OSTEOARTHRITIS AND THE WEATHER
A 2004 study by Verges found more arthritic pain when air pressure fell below certain levels (as with a coming storm)… but were not significantly affected by temperature changes. In the same study, rheumatoid arthritis patients were not affected by the pressure changes… but did experience more pain when temperatures fell. The difference between the two groups remains unexplained – but many other studies have also reached inconsistent findings too.
AIR PRESSURE, OXYGEN AND FATIGUE
The oxygen content of the air is related to air pressure. As the pressure does down – there is a lower concentration of oxygen for us to breathe. This means that our bodies become more easily fatigued… and are able to do less work before neck pain, exhaustion and cramps set in. While this is rarely a big problem, since air pressure changes are mostly quite small, it may mean that low energy people (sufferers of fibromyalgia and neck pain, among others) may have more severe and frequent neck pain and other musculoskeletal symptoms.
DEPRESSION, NECK PAIN AND NUTRITION
Did you ever hear of “seasonal nutritional deficiencies?” Think of too many Halloween treats or too many Christmas cookies. Anyway… these deficiencies are sometimes linked to mood disorders, such as depression. Many people have the “winter blues” where they feel depressed… have low energy levels and may have an exaggerated response to pain. Depression was found to lower the pain tolerance – particularly in fibromyalgia cases (2008, Klauenberg)… which often led to neck pain and tenderness.
Way back in 1944, a military doctor named T.G. Heaton wrote a report about soldiers suffering from joint pain but with no clinical signs. He noted that cold, damp weather worsens the suffering. Those who are depressed or suffering from low mood are often said to be “under the weather”. Since depression rates rise over the winter months, maybe there is a longer term connection to look at rather than just a day-by-day correlation.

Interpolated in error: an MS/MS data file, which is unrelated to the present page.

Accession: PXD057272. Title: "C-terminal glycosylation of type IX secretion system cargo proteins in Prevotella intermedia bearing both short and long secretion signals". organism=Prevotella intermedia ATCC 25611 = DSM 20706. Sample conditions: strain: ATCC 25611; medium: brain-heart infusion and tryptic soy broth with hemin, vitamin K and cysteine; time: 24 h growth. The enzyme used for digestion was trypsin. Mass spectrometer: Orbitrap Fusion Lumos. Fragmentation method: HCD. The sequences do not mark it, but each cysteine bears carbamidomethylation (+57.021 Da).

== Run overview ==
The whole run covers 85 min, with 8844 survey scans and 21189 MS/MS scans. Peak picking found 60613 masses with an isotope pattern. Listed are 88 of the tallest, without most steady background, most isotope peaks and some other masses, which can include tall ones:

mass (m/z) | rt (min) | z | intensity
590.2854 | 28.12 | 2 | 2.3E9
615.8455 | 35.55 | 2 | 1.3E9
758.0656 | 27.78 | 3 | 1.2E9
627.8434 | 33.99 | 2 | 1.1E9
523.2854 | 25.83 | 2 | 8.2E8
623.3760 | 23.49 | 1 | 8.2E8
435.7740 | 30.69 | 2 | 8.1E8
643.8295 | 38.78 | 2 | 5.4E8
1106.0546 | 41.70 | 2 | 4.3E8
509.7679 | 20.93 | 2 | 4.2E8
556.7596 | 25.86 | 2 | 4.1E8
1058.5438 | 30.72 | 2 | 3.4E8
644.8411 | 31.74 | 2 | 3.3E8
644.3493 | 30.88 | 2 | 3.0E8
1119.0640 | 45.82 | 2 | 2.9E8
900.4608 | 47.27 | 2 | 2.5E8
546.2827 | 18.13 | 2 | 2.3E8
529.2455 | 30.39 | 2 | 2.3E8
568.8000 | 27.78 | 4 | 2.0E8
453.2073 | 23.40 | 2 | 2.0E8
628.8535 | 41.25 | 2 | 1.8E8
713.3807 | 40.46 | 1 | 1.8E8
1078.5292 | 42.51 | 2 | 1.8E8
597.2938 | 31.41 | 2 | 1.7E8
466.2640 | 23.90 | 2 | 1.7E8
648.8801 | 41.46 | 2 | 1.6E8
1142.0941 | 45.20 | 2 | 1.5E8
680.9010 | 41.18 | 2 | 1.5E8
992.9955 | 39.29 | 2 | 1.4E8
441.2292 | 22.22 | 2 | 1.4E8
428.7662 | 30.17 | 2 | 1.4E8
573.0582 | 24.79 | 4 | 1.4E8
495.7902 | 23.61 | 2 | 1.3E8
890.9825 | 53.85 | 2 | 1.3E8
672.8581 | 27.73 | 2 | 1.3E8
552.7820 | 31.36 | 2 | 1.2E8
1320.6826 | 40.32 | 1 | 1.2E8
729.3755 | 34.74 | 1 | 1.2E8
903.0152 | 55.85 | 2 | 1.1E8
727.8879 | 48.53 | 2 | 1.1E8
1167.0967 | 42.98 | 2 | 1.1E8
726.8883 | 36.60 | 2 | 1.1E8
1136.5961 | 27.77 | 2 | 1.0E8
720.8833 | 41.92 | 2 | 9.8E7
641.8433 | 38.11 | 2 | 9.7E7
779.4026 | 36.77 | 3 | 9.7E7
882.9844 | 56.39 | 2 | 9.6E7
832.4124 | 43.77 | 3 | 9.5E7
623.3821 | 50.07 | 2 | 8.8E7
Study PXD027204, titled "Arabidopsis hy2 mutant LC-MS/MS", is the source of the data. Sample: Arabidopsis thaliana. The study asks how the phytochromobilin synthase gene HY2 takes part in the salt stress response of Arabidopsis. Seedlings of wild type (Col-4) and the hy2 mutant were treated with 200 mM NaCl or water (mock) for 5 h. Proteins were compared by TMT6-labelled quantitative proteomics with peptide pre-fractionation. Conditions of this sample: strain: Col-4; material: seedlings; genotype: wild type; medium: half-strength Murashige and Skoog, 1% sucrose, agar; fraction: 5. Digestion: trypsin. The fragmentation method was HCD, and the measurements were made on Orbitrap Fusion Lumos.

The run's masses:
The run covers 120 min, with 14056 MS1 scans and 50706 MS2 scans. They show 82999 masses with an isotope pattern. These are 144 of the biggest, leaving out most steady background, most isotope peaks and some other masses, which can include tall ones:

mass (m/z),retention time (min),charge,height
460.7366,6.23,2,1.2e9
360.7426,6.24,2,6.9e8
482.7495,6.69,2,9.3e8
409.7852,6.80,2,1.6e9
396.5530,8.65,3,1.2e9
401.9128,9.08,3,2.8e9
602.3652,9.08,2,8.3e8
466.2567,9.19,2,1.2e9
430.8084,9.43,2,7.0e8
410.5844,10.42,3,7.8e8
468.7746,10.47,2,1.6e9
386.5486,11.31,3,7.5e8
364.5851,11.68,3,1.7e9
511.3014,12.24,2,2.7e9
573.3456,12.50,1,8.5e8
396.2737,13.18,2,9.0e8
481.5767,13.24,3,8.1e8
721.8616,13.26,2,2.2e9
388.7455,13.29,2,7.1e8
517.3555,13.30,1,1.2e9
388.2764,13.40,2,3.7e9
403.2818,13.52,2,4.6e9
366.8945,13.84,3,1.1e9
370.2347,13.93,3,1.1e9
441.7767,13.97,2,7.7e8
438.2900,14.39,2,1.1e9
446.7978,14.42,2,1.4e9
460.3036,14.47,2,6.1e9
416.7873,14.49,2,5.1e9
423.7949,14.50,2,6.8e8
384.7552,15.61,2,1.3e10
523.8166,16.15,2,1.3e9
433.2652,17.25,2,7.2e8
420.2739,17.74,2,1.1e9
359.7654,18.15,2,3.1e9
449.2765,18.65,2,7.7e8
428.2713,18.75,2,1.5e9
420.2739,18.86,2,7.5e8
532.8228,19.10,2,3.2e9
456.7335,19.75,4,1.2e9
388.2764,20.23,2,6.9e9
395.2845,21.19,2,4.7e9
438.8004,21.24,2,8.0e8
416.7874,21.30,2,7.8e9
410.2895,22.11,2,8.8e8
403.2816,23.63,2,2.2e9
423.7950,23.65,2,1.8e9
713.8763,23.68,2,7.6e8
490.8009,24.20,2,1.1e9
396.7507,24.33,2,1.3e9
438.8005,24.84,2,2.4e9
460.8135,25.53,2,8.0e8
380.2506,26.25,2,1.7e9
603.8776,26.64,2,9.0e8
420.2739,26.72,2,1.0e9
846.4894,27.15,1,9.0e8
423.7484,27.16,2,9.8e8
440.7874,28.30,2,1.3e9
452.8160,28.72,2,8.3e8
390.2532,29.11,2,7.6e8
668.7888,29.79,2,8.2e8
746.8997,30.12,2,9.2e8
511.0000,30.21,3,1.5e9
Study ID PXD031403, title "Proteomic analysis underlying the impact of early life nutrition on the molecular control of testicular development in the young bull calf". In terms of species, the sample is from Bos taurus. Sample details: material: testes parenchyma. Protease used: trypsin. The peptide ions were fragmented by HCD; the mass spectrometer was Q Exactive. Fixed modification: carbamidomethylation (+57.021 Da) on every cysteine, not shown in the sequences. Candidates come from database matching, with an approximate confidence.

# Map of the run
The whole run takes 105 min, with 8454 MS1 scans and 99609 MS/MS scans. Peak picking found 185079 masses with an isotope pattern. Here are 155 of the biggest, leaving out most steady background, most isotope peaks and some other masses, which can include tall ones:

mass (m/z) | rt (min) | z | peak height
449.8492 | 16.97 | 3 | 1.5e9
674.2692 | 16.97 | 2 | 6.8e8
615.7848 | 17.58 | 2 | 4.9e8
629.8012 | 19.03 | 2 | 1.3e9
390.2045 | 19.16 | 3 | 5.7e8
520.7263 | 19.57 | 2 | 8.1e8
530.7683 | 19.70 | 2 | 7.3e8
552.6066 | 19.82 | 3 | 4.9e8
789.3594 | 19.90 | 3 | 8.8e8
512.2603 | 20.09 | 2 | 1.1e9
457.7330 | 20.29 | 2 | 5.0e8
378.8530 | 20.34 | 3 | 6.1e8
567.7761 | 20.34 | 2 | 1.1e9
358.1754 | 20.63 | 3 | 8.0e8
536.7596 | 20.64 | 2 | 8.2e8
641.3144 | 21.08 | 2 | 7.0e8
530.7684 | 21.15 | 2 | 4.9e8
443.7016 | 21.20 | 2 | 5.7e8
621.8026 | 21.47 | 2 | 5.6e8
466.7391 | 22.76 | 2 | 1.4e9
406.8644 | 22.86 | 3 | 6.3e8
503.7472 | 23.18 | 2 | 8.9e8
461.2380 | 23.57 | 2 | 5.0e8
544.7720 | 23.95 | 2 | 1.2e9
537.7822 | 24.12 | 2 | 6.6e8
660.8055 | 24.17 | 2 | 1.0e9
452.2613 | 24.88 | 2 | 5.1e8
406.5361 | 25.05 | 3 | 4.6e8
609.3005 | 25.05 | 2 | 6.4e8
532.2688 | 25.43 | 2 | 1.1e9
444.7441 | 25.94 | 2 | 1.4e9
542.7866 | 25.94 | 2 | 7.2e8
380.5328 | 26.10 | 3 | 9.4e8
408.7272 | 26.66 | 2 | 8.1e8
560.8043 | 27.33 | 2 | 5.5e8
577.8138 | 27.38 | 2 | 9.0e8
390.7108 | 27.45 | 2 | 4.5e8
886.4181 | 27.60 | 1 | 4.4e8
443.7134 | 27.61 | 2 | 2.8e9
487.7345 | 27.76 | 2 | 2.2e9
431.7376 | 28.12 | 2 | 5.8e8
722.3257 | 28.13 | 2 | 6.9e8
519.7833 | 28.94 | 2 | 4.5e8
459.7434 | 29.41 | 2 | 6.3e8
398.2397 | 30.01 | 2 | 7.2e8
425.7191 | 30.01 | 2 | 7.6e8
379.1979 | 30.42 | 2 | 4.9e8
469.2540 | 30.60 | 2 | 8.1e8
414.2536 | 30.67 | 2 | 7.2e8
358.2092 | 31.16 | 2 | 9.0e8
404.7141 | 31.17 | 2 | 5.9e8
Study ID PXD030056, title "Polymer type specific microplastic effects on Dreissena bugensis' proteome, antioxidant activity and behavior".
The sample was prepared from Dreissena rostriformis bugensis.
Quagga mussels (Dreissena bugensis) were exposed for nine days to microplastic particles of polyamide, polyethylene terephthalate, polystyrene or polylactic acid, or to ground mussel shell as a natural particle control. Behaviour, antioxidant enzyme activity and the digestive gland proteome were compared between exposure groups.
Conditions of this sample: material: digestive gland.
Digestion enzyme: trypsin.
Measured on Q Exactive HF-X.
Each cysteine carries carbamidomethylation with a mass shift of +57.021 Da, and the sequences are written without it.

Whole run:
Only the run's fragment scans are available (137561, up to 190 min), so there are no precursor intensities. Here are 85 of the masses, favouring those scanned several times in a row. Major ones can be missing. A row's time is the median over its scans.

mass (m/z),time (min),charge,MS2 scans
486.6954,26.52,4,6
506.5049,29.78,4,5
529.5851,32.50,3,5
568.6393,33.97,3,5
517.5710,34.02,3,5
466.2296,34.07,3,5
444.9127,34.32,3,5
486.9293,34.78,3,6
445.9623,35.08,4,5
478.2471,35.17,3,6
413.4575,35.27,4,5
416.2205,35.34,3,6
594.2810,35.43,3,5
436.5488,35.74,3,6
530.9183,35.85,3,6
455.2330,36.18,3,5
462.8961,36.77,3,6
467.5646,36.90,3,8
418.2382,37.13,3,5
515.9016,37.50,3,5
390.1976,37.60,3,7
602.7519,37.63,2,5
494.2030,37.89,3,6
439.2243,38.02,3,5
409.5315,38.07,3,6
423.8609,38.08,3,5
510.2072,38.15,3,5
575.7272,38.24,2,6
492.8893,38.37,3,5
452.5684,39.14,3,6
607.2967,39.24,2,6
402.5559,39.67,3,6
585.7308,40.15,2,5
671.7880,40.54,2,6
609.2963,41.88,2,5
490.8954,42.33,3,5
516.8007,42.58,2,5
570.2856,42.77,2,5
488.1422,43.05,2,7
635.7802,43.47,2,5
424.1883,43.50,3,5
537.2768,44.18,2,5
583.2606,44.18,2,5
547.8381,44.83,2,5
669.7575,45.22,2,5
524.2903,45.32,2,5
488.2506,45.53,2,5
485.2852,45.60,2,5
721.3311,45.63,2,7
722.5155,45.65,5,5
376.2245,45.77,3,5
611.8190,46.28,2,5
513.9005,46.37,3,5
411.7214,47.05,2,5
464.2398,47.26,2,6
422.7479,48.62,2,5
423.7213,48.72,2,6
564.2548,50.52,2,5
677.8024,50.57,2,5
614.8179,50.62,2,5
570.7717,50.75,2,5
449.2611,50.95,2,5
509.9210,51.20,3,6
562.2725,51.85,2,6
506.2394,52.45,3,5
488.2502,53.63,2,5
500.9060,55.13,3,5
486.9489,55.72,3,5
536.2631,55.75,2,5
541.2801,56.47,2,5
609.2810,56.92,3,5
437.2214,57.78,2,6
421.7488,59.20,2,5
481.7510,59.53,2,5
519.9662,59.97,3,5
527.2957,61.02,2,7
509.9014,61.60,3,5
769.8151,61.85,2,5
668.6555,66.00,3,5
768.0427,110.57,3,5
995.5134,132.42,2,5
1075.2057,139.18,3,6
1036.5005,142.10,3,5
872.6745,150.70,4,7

WINTER MONTHS AND CHRONIC NECK/JOINT PAIN
Depressed people may have exaggerated responses by their immune system to threats… with increased inflammation that could lead to neck and joint pain. It’s worth noting that Vitamin D3 levels also tend to plummet during winter… which can affect mood, the immune system and joints and bones. This may be one of the reasons for more severe and long-lasting pain in the neck and joints.
One of the more extreme examples of weather affecting our joints is in “familial cold autoinflammatory syndrome” (FCAS)… in which cold can cause a rash, fever and joint/neck pain. While this is very rare… it has a cousin called cold urticaria… which has similar symptoms. These symptoms often are similar to meningitis… which must be ruled out to stop the possibility of long-term disability or death.
Living in a damp, dark and wet place may contribute to chronic neck pain in a variety of ways. Perhaps a pilgrimage to Florida is in order… or a cruise to a warm local trips your fancy. Gotta’ get those D3 levels up somehow :-).
Stay tuned for Part 2 of this article… where we’ll look at 4 facts about weather and neck pain!
PS: If you would like more information on ways to treat chronic neck pain… we are offering a FREE “Chronic Neck Pain Survival Guide” E-book for a limited time. It has tips, tricks and pain hacks to get fast and permanent relief. Just click here.